- A few weeks ago I had to babysit two very naughty small people, who woke up grumpy and moody that morning.
- When my little niece woke up, feeding her was a one-hour war filled with pleading, begging, bribing and stern talk.
- I was talked into allowing my nephew to take one ride after another, and face painting, and dealing with tantrums (the boy threw himself on the floor, in front of everyone, when I refused to buy him a toy), and buying a balloon.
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My nieces and nephews are the most adorable little people I know. I know everyone finds their children adorable, and my nieces and nephews are no exception. They are ‘my children from another mother’.
I love picking them up from their parents on weekends and taking them out for a fun day and sometimes inviting them over, with their mothers, of course, for a weekend sleepover. They bring life to my house, make me happy and break the extreme silence in my neighbourhood. And my neighbours’ children get friends to play with.
Taking care of them when I’m with their parents is easy-peasy. If they become a handful, especially during family gatherings, their mothers and fathers naturally take over. And when I’m usually alone with them, babysitting for one sibling or the other, it is usually a maximum of two children at a time.
A few weeks ago I had to babysit two very naughty small people, who woke up grumpy and moody that morning.
The younger one cried for about 30 minutes when her mother left them in the house with me and she wouldn’t let me console her or even carry her – those were the longest 30 minutes in my life.
I watched her helplessly, then I began singing and dancing (which she usually likes), made funny faces, put on cartoons and nursery rhymes for her, but she wouldn’t budge.
I even tried to bribe her with fruits and juice, and she hit my plates, soaking me in a mix of mashed fruits and juice. I tried everything, and, frustrated, I sat down next to her trying to calm her down.
Her brother kept asking me “Mbona unasumbua mtoto wangu? (Why are you upsetting my child?)” And he took over, carried her and began patting her back and talking to her as only siblings do.
And she calmed down, sniffing quietly, and then she slept. And this four-year-old boy taught me very important lessons on parenting and being the ‘protector sibling’.
I wanted to take her to bed but the little boy said: “No. Leave her with me until she falls asleep completely. If you take her now she’ll wake up again.”
I stared at this wise young man, then went to change and take deep breaths of relief. I was just glad the noise had stopped and I wasn’t going to do anything to jeopardise the peace that had descended on the house.
ON AND ON AND ON...
As I was still dilly-dallying in the bedroom and questioning my parenting skills, my nephew came in carrying the baby and told me to put her in her cot. I was horrified, thinking he would drop her and reached out quickly to take her from him “Pole pole aunty Salma, don’t wake her up,” he warned me, then turned around and went to put on “Paw Patrol”.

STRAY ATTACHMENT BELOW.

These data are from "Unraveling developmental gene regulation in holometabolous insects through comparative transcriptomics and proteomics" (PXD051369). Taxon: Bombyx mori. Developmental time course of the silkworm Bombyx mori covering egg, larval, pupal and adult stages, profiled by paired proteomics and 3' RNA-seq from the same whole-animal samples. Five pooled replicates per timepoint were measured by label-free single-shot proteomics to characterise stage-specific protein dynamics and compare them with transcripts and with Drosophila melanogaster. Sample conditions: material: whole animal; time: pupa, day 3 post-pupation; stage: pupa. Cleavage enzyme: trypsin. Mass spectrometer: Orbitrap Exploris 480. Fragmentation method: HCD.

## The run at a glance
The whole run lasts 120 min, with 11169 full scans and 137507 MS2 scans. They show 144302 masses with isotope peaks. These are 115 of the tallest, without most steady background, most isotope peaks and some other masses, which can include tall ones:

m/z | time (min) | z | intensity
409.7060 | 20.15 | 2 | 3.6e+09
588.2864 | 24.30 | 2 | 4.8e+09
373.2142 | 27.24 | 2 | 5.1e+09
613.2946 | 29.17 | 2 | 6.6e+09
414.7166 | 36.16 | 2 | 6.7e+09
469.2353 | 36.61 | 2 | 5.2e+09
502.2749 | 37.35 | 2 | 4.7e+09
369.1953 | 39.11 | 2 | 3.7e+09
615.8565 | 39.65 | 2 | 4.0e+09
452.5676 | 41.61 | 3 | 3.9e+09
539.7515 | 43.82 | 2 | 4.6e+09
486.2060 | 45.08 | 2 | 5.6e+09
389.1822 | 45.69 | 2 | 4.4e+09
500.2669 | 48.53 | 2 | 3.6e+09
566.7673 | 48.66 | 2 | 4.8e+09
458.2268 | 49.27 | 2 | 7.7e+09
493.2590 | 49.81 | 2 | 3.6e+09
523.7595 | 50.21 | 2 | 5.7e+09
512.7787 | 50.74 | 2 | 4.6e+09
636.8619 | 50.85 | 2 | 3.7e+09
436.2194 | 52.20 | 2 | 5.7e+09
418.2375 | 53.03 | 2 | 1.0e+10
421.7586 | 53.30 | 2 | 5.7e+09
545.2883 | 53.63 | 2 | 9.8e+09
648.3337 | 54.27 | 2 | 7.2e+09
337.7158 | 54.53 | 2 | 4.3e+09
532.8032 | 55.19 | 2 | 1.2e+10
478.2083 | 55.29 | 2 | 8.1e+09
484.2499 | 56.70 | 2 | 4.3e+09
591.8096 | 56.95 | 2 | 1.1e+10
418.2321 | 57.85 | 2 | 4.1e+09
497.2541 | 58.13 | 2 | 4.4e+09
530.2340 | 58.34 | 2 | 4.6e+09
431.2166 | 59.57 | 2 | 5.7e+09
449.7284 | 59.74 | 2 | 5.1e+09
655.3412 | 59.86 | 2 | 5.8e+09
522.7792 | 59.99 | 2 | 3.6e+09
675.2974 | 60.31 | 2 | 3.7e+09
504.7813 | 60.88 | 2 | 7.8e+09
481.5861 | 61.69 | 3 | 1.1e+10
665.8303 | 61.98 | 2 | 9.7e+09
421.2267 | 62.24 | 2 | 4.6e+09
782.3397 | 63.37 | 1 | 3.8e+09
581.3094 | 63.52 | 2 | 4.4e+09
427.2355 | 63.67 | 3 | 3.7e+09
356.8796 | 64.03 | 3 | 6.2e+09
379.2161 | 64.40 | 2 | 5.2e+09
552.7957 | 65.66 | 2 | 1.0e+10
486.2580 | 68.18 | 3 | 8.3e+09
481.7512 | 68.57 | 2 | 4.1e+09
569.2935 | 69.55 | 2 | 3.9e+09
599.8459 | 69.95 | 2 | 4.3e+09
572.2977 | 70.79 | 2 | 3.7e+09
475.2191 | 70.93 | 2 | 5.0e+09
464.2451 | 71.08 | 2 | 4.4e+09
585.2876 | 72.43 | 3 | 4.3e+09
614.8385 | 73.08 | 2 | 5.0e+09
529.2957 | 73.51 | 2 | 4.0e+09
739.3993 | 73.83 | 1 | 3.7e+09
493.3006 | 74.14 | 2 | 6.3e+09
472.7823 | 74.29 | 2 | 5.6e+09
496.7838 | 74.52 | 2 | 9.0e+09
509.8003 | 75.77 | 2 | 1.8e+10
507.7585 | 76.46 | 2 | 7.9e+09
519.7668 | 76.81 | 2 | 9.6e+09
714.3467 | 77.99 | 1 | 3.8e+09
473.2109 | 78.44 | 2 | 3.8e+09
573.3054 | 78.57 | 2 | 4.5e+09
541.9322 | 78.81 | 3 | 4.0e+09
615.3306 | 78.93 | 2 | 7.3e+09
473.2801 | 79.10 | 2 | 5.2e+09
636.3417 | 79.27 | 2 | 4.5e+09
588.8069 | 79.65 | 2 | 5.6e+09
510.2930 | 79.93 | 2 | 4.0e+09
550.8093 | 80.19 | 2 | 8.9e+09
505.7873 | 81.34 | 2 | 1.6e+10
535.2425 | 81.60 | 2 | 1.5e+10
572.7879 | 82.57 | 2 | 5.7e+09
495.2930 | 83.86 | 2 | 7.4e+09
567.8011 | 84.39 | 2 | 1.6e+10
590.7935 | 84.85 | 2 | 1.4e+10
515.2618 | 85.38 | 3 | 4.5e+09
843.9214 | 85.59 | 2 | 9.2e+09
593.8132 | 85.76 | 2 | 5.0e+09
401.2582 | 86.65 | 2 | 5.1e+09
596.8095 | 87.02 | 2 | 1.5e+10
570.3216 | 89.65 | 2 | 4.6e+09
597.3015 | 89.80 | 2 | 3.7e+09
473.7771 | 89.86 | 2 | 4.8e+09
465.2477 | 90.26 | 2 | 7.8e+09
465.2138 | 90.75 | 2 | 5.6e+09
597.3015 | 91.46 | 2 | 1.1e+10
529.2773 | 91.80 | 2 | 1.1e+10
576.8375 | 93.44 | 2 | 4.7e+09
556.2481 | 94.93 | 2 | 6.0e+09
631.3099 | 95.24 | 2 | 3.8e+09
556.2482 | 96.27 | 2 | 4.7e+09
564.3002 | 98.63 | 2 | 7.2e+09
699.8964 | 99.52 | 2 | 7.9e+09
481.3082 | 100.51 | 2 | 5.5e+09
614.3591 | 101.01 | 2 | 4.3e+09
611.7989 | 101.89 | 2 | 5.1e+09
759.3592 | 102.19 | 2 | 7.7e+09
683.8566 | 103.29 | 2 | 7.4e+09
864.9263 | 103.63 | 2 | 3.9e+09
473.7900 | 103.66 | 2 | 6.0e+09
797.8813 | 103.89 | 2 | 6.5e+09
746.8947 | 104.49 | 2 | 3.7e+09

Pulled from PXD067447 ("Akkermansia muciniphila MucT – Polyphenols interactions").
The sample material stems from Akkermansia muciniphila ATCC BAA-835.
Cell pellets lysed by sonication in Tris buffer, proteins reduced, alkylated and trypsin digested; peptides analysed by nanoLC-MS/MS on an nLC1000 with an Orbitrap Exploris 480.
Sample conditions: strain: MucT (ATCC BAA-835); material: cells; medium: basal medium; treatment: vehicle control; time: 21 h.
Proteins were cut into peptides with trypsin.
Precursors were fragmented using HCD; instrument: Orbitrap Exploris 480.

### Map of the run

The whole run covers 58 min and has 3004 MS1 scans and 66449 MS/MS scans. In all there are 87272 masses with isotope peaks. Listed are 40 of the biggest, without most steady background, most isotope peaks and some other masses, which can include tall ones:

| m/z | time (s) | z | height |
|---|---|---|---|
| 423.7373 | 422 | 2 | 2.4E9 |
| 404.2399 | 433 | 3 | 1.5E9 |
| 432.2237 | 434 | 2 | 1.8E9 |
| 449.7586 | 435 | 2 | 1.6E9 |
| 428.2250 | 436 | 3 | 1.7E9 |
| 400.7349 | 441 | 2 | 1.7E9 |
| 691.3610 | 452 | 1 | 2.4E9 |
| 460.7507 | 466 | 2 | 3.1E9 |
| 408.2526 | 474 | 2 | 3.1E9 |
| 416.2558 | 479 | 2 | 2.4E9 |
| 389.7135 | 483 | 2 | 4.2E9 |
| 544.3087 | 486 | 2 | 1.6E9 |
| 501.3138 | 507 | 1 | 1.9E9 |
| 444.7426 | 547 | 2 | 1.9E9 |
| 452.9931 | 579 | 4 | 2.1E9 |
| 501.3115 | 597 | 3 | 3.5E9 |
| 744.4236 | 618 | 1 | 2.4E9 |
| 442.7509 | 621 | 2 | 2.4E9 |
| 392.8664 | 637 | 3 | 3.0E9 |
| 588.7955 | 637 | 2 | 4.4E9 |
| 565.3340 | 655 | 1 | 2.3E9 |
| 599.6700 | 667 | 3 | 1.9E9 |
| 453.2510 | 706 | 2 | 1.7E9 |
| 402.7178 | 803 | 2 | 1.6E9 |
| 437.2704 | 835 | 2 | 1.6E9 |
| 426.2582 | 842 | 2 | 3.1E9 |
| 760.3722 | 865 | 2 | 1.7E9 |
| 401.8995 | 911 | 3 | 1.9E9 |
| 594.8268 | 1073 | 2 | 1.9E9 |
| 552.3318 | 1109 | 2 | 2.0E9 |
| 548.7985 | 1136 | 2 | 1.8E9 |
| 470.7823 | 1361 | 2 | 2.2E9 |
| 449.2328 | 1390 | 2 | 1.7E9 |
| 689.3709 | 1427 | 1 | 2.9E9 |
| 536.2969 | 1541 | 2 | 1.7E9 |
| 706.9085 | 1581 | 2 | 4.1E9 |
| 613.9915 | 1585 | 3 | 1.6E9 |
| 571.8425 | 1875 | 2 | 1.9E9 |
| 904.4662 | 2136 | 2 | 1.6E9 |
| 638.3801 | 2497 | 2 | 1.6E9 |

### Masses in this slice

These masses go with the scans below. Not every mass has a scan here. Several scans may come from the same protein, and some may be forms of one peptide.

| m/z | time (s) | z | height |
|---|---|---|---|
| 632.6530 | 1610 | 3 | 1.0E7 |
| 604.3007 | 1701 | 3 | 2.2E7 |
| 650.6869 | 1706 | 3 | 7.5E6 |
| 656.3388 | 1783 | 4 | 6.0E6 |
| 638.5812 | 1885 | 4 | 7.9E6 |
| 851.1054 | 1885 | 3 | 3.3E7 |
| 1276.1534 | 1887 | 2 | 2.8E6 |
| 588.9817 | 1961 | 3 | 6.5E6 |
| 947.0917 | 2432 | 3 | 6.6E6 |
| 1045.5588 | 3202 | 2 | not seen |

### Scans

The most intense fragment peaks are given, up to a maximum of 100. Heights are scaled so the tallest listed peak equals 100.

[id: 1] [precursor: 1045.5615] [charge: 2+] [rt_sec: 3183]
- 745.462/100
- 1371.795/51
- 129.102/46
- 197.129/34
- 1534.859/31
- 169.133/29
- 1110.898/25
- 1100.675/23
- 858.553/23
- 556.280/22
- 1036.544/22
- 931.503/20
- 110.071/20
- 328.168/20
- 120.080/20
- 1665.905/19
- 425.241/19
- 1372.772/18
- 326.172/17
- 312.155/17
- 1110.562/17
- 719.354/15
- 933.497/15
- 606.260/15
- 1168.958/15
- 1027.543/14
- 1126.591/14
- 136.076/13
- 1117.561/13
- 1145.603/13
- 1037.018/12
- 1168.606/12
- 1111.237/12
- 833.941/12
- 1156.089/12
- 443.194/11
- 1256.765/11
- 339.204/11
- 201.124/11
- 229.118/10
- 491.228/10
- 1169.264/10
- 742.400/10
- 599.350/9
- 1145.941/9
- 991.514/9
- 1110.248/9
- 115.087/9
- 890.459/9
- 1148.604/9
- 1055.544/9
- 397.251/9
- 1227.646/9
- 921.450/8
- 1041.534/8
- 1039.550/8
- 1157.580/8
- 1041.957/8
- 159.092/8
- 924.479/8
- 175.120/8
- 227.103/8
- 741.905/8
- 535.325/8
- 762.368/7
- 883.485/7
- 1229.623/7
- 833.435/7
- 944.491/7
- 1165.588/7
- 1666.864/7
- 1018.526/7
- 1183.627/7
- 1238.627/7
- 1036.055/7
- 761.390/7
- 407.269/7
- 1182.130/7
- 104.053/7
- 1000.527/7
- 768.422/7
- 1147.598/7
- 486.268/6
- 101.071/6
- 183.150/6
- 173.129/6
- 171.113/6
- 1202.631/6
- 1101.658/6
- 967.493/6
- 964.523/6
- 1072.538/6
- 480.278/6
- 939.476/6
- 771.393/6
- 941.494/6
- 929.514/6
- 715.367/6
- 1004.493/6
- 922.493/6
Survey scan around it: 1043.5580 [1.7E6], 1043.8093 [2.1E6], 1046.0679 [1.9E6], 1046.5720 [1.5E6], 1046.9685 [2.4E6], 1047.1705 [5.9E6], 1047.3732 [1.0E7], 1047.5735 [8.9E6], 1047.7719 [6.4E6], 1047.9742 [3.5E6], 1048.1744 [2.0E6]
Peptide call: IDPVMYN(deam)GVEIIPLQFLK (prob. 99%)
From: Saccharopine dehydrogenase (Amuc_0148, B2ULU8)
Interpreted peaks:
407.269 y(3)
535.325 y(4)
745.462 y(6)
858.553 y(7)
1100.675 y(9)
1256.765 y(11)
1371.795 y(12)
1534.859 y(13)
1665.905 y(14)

And that was not the end of things. My nephew was quite demanding that day, and he decided he did not like the breakfast I prepared and wanted something else, something I did not have in my house. Now where do you get his favourite breakfast cereals and sausages at 6.30am on a weekend when all supermarkets are still closed? No amount of coaxing and bribery changed his mind and he was adamant that that was what he wanted. So I told him I’d buy them later when the shops opened and he said: “Sitasahau (I won’t forget).” And I was scared, because, knowing him, I was sure he would ask me about my promise. The compromise was a glass of fresh juice, which he drank with delight, and a bowl of cornflakes, which he said did not taste good.
As we had breakfast and watched “Paw Patrol” on replay, he made me sing the theme song every time it came on. And he would rewind the cartoon so much…Why did we have to watch it over and over?
When he began playing with blocks on the floor, I changed the channel and was met with a strong warning against that. I switched the it back to “Paw Patrol”. Shortly afterwards I was asked to play “Incy Wincy Spider” and “The Numbers Song”.
When my little niece woke up, feeding her was a one-hour war filled with pleading, begging, bribing and stern talk, and another change of clothes. Then her brother decided he also wanted to be fed. So here I was, stuck feeding a ‘man’ who could feed himself and his sister also demanding attention because she suddenly wanted me all to herself.
The fruits eating session was full of drama and has left a permanent mark on my white carpet (who gets white carpets with children around?). I mopped yoghurt and juice off the floor so many times, tripped on toys, changed stinking diapers (what do we feed these children anyway?) and sang the same songs over and over again! Just so you know, you can hire me to sing nursery rhymes and other children’s songs…